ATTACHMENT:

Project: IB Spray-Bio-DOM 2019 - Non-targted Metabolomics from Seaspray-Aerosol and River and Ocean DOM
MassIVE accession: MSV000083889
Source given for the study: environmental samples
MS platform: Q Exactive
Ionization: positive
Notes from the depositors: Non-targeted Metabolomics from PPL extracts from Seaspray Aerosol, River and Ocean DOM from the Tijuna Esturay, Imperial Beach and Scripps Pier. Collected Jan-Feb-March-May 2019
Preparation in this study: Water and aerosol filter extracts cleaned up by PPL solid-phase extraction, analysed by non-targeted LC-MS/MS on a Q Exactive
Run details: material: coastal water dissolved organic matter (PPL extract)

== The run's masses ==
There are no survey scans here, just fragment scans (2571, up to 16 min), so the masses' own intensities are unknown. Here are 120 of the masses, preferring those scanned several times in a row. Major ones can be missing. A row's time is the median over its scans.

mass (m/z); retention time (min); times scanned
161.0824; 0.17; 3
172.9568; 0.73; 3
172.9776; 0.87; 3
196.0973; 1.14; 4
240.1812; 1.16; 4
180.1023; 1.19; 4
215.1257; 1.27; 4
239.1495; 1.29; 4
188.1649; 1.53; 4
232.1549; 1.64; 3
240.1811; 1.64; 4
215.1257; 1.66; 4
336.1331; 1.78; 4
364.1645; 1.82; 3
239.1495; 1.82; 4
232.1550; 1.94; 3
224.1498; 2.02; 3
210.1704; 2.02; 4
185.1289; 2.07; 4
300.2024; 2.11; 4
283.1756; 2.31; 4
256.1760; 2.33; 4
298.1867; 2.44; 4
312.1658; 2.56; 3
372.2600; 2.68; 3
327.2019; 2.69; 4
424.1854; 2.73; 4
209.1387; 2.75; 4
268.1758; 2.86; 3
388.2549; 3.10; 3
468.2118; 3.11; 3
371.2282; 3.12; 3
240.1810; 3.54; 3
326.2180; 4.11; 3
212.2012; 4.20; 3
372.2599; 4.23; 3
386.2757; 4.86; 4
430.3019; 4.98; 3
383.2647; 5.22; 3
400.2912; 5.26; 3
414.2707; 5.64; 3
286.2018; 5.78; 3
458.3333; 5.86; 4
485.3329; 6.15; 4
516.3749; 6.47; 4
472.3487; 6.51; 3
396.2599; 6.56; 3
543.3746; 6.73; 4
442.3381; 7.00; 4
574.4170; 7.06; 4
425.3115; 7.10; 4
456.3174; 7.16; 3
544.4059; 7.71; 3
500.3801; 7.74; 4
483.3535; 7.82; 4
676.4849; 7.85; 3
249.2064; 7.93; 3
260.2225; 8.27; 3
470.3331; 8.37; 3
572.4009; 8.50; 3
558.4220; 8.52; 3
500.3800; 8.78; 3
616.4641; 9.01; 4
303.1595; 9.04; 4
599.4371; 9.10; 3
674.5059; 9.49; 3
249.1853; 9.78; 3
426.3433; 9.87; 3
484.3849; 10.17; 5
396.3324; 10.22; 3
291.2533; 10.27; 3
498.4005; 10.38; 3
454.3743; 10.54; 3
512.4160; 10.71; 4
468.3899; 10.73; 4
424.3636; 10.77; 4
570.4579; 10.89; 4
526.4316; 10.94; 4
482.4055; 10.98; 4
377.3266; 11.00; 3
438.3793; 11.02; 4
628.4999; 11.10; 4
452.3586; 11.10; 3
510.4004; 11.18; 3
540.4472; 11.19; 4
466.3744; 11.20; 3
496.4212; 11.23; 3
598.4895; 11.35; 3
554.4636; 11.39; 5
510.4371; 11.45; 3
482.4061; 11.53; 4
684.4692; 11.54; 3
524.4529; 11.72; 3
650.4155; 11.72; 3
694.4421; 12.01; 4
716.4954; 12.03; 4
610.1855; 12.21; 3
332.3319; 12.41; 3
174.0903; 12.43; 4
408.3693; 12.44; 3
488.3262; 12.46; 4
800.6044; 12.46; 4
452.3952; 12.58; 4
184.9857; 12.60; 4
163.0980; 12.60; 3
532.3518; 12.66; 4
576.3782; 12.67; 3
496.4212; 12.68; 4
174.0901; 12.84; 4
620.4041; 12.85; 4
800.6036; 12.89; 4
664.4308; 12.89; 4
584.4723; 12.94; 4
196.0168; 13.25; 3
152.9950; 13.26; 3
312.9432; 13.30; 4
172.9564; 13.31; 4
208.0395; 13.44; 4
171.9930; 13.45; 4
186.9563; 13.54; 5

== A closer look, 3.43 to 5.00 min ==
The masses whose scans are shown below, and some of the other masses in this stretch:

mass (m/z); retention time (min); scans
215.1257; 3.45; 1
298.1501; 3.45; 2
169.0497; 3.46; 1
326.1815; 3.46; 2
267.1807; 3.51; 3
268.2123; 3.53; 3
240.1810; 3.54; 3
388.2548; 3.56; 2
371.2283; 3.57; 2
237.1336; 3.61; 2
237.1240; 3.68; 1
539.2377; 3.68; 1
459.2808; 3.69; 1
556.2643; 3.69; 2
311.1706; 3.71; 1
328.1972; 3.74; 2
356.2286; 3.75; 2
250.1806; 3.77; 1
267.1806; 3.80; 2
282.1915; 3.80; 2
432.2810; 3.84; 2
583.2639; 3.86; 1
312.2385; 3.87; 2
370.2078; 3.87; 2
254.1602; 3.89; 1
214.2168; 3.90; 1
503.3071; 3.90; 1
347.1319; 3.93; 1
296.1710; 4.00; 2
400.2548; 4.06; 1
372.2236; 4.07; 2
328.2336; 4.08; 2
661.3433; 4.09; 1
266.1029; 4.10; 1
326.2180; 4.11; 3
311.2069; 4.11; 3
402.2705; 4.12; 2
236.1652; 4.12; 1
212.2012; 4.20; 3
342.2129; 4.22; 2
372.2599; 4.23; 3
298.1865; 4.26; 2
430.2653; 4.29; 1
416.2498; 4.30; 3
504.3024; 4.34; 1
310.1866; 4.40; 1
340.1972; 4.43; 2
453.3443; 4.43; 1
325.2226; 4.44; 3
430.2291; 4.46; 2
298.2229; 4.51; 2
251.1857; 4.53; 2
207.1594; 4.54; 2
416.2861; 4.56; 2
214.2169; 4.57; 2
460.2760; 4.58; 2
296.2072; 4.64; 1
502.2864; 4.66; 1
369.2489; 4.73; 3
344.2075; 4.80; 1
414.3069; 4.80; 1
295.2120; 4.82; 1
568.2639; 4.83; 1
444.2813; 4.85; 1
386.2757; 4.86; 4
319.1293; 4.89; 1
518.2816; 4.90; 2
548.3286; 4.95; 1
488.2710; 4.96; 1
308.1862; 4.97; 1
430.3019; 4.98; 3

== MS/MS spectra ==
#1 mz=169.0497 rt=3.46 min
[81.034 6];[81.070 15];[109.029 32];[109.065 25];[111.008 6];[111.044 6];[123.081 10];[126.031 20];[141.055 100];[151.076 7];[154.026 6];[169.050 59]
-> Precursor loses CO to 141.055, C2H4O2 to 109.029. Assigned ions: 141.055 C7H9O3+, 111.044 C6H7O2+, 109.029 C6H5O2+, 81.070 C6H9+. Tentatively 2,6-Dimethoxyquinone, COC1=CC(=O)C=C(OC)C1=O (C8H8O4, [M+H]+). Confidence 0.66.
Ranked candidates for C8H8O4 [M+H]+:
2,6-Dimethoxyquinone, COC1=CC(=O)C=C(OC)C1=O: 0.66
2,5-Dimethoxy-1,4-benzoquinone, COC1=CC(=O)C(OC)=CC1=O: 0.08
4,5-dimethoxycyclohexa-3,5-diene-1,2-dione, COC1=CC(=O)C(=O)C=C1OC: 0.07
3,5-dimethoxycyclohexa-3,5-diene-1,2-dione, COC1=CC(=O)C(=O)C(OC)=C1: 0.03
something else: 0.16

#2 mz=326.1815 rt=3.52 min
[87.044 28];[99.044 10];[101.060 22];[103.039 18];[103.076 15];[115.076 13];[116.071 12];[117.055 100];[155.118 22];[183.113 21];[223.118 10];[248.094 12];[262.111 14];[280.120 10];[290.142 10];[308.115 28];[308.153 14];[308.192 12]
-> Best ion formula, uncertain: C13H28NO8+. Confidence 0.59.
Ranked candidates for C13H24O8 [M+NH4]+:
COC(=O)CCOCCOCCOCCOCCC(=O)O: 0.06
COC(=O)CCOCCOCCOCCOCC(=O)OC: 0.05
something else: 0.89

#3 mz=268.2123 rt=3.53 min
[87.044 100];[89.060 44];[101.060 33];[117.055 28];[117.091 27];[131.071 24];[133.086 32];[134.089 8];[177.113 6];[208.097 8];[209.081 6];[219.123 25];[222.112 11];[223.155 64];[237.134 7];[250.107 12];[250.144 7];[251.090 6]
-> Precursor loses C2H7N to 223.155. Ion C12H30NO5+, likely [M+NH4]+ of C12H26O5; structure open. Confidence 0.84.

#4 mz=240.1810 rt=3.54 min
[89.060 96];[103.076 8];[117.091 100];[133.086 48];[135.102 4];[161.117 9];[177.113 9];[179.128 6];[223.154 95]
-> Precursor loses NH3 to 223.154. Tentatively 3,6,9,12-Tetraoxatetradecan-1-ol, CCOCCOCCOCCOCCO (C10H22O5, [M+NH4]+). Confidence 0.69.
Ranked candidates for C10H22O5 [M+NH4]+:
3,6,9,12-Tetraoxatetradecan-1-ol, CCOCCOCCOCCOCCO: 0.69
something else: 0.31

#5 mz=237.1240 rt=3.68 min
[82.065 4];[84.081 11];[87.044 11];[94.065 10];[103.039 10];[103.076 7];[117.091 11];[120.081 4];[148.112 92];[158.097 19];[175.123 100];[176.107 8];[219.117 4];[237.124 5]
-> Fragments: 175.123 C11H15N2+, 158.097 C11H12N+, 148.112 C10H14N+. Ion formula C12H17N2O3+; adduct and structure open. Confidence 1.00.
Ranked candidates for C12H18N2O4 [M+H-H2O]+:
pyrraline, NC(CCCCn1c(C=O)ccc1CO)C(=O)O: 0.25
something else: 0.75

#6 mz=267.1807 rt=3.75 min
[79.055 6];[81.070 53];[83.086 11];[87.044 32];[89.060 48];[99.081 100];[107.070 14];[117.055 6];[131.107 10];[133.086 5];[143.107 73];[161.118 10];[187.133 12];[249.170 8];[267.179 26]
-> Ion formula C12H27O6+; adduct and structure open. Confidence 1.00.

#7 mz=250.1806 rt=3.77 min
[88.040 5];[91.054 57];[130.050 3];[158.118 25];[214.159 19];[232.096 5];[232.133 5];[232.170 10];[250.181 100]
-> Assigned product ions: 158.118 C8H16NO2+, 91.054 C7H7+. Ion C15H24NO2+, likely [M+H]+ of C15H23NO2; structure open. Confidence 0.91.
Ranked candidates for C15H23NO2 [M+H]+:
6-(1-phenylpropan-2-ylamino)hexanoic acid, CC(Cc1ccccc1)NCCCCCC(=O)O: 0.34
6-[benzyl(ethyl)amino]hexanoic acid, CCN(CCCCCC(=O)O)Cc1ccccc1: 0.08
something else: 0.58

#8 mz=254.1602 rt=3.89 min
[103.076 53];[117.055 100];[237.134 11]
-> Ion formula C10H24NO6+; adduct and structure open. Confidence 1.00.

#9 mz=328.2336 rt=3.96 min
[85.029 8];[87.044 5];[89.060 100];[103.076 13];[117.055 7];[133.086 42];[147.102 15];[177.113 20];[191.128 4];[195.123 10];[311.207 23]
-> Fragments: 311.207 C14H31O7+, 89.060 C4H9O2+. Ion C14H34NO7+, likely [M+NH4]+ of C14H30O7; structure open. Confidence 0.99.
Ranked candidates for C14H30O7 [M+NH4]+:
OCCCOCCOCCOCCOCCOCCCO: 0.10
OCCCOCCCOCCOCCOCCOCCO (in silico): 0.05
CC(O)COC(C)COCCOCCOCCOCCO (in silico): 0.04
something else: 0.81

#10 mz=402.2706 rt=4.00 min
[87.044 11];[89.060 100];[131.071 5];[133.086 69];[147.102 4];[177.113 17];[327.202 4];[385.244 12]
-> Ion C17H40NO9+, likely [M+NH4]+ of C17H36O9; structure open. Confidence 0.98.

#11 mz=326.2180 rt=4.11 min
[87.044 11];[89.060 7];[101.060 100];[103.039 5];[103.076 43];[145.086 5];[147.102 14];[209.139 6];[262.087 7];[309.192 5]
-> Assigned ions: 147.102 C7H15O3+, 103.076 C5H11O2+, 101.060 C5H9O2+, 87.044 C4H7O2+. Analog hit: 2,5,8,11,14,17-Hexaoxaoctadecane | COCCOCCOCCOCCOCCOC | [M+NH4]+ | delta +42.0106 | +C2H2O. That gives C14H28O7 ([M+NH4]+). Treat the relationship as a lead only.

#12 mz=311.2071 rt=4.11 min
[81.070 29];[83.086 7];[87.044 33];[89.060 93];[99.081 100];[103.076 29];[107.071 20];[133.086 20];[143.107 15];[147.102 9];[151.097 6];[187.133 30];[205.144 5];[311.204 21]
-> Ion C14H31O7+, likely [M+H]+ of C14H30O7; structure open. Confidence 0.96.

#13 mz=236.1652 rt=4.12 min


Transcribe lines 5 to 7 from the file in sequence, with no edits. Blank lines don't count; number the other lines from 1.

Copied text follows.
Ionization: positive
Notes from the depositors: Non-targeted Metabolomics from PPL extracts from Seaspray Aerosol, River and Ocean DOM from the Tijuna Esturay, Imperial Beach and Scripps Pier. Collected Jan-Feb-March-May 2019
Preparation in this study: Water and aerosol filter extracts cleaned up by PPL solid-phase extraction, analysed by non-targeted LC-MS/MS on a Q Exactive